A woman sitting at a desk with financial documents preparing a 50/20/30 budgetMany things today promise to be “guilt-free”, but here’s one that lives up to that promise: a budget. In fact, a good budget may be the only surefire way that you can spend some guilt-free money on the fun things in life while also setting something aside for your financial future. If you need to whip your financial house into order, one solution is to get on the 50/20/30 budget.   

The 50/20/30 system works by budgeting a percentage of your monthly income toward three categories of expenses: living essentials, savings and personal spending. The idea is not to spend more than the given percentage on each category every month. Here is how the budget is broken down:

50 percent goes to living essentials. This category includes your rent or mortgage payments, utility bills and necessities like groceries and transportation to work.

20 percent goes to financial goals. This money should be directed to your savings, investments and debt payments. If you’re debt payments take up the whole 20 percent, or if you’re behind on your retirement savings and need to set aside more, you should strongly consider increasing this percentage if possible.

30 percent goes to personal spending. This spending group is for things you want but don’t truly need: shopping, entertainment, vacations, etc. Having this category allows you a guilt-free amount to spend on yourself without derailing your financial goals.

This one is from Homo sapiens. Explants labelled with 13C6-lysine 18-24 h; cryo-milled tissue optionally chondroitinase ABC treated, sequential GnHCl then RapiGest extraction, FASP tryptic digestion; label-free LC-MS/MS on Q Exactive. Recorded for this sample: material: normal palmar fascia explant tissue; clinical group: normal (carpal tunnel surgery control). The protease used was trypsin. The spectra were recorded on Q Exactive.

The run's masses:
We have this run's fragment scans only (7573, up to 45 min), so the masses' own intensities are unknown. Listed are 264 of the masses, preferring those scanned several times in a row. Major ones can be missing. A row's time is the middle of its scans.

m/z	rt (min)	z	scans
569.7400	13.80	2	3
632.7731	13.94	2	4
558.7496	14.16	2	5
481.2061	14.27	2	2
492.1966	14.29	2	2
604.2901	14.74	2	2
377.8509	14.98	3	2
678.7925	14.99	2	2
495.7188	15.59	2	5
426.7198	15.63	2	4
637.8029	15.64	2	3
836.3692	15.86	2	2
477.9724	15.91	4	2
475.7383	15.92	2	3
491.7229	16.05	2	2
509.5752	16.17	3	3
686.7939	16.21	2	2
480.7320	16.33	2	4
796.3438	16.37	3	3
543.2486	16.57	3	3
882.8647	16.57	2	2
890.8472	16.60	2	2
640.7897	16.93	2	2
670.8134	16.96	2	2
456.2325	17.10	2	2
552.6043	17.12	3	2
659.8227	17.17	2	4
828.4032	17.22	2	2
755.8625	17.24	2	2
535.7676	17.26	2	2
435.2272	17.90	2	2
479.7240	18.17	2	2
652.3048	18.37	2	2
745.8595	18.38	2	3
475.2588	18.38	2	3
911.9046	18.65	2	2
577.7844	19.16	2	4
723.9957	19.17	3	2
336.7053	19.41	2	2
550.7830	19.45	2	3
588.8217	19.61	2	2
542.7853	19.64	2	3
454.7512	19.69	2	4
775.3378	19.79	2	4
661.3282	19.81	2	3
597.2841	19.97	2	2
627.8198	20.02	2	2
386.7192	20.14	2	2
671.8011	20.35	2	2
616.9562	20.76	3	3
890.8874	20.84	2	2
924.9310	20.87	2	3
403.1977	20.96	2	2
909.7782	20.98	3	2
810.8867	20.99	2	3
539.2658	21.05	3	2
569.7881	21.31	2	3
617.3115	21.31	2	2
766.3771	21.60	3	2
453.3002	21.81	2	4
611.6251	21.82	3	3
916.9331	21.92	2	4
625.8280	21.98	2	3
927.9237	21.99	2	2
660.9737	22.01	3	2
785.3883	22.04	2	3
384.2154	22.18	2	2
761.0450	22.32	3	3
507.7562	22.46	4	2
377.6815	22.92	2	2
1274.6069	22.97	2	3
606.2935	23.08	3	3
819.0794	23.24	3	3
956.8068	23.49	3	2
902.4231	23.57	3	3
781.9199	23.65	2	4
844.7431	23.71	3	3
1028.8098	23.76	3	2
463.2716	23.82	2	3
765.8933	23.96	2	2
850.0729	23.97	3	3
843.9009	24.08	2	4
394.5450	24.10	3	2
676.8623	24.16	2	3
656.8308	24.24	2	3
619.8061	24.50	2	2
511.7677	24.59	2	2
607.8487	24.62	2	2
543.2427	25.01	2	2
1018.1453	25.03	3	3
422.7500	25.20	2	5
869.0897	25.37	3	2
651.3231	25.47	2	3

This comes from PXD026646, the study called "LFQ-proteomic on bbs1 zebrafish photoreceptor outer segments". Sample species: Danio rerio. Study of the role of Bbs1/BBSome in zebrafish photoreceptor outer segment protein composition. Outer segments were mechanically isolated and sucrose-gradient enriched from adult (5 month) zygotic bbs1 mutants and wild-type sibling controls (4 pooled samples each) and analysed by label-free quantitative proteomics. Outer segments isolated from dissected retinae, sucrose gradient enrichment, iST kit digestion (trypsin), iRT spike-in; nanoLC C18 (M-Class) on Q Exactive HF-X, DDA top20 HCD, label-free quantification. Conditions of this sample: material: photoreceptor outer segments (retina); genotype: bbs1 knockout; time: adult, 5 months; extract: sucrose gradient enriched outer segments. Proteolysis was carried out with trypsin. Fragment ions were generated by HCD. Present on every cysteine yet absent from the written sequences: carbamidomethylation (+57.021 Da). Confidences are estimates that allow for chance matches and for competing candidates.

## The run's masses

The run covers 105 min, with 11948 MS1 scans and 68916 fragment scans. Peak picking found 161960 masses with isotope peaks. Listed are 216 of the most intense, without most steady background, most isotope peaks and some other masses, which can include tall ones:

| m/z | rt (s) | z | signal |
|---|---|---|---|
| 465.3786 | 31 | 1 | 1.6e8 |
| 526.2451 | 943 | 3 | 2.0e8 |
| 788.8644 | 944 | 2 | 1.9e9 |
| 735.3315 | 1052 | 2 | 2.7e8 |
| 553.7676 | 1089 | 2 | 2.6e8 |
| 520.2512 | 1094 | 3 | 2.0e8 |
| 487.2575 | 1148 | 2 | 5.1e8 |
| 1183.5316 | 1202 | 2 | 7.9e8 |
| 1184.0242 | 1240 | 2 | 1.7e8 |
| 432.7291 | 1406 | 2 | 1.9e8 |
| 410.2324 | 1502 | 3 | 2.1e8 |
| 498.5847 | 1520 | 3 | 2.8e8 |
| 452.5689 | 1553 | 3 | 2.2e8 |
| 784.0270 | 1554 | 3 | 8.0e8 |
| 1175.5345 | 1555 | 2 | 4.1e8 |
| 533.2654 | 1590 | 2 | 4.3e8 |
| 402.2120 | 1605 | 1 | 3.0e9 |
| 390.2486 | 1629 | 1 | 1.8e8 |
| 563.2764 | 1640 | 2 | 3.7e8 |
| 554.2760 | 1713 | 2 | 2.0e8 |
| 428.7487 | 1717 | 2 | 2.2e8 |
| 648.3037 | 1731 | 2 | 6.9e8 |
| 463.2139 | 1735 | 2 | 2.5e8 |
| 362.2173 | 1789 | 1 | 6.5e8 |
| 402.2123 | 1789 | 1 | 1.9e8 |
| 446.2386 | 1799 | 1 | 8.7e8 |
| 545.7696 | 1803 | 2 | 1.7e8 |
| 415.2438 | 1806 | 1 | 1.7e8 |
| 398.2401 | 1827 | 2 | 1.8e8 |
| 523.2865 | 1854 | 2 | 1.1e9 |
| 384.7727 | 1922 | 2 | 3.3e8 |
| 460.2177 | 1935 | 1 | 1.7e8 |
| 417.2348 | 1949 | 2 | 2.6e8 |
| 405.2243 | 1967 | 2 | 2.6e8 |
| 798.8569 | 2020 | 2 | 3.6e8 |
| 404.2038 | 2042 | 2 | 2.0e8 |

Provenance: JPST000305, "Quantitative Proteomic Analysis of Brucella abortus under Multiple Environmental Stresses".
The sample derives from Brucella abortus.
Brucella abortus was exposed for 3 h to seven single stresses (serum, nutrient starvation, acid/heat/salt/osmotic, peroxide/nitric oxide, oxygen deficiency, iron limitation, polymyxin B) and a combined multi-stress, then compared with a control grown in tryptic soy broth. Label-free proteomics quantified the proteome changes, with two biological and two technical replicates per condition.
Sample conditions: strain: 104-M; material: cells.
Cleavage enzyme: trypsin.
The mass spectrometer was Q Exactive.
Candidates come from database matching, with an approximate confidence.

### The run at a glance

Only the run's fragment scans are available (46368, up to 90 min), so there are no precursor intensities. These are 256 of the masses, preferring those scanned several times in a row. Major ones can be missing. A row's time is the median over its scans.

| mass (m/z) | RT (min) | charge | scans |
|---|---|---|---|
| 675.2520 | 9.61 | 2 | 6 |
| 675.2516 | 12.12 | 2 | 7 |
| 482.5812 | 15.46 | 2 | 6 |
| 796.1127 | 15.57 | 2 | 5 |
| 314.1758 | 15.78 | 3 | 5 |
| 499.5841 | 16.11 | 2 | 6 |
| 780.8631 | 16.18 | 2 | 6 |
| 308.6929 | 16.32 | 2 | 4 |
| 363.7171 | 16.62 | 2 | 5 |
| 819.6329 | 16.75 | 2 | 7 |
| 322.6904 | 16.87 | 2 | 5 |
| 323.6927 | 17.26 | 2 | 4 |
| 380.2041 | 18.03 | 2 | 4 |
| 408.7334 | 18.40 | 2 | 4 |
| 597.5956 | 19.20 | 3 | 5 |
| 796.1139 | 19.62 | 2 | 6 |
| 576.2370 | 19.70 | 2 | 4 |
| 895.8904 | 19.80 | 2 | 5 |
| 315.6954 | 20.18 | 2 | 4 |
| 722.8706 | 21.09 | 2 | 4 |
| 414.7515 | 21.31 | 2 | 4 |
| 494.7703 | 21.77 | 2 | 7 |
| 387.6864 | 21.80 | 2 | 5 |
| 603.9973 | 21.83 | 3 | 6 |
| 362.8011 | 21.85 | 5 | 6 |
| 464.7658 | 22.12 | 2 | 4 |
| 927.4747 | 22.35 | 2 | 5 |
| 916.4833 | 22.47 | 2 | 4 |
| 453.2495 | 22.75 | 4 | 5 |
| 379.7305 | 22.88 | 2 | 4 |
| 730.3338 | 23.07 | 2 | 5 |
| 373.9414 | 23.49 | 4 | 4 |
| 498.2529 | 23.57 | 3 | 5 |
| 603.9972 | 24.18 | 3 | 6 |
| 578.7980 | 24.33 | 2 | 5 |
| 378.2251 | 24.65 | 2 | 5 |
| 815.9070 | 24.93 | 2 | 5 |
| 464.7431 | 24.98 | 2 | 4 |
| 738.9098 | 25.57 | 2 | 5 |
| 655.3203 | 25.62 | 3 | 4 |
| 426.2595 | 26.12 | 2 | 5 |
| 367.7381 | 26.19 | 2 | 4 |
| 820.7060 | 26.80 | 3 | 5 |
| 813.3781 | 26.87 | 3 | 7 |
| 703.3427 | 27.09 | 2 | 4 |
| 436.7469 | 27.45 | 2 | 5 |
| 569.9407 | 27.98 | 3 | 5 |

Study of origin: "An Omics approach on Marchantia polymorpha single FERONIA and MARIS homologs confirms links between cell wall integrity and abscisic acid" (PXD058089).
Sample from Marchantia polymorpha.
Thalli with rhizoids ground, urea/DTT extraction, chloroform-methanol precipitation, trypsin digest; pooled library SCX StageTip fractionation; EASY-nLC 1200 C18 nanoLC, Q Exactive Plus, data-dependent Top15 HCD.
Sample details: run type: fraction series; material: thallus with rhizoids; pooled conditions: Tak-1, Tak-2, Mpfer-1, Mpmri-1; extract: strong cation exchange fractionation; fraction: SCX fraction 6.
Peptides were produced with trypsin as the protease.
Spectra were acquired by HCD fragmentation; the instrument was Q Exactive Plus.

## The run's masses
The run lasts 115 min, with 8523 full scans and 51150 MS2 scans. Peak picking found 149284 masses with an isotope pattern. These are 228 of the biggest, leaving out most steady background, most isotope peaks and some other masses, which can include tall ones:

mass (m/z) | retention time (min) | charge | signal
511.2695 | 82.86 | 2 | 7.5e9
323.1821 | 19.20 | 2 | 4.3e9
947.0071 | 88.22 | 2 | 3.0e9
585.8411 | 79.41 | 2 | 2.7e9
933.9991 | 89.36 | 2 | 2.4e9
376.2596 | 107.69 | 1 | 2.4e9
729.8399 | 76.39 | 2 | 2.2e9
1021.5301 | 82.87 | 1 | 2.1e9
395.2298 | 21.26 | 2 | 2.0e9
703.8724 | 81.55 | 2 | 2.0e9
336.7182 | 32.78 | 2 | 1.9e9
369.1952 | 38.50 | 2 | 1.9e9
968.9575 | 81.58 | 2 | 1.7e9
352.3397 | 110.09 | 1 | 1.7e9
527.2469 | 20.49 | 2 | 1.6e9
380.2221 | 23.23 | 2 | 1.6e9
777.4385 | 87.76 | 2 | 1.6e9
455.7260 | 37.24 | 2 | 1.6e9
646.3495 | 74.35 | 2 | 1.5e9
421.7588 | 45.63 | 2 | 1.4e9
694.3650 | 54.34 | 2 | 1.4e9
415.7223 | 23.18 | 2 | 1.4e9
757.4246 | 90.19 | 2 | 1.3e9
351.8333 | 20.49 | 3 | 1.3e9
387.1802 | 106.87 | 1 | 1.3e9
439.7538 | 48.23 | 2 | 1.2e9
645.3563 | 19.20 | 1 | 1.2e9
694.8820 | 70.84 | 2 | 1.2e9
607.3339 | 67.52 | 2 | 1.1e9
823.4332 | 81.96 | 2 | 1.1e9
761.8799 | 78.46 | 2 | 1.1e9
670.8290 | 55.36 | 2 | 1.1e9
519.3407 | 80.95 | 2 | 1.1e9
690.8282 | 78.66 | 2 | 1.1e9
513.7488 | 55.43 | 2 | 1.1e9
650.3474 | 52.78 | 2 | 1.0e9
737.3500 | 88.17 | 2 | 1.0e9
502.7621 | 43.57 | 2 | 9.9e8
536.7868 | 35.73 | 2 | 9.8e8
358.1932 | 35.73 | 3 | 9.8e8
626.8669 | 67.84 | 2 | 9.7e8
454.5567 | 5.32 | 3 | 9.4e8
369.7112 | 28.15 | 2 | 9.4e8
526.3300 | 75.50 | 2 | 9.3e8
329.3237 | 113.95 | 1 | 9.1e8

The 50/20/30 budget has several strengths. With just three categories, it offers a level of ease and flexibility while still requiring you to maintain discipline and focus toward your goals. It’s also designed to work across income levels and for homeowners and renters alike. The dedicated savings category helps ensure you build wealth instead of merely treading water.

To put the budget to work for yourself, start by determining your household’s monthly take-home pay, and use that as your starting 50/20/30 split. Go with your average monthly income instead if your pay fluctuates from month to month. Keep track of your expenses using your credit, debit and check records or by using a tool such as a spreadsheet, Mint.com or YouNeedABudget.com. Check to see how well you’re meeting your goal each month and if your spending needs to be corrected. If the 50/20/30 split simply can’t work in your situation, you can adjust the proportions as necessary.

Sticking to a budget can be tough, especially if you’ve developed bad spending habits. However, the sooner you start, the sooner you can enjoy the peace of mind of building toward your financial future.

Draper and Kramer Mortgage Corp. does not provide tax or financial planning advice. For specific advice for your situation, contact a tax or financial planning expert.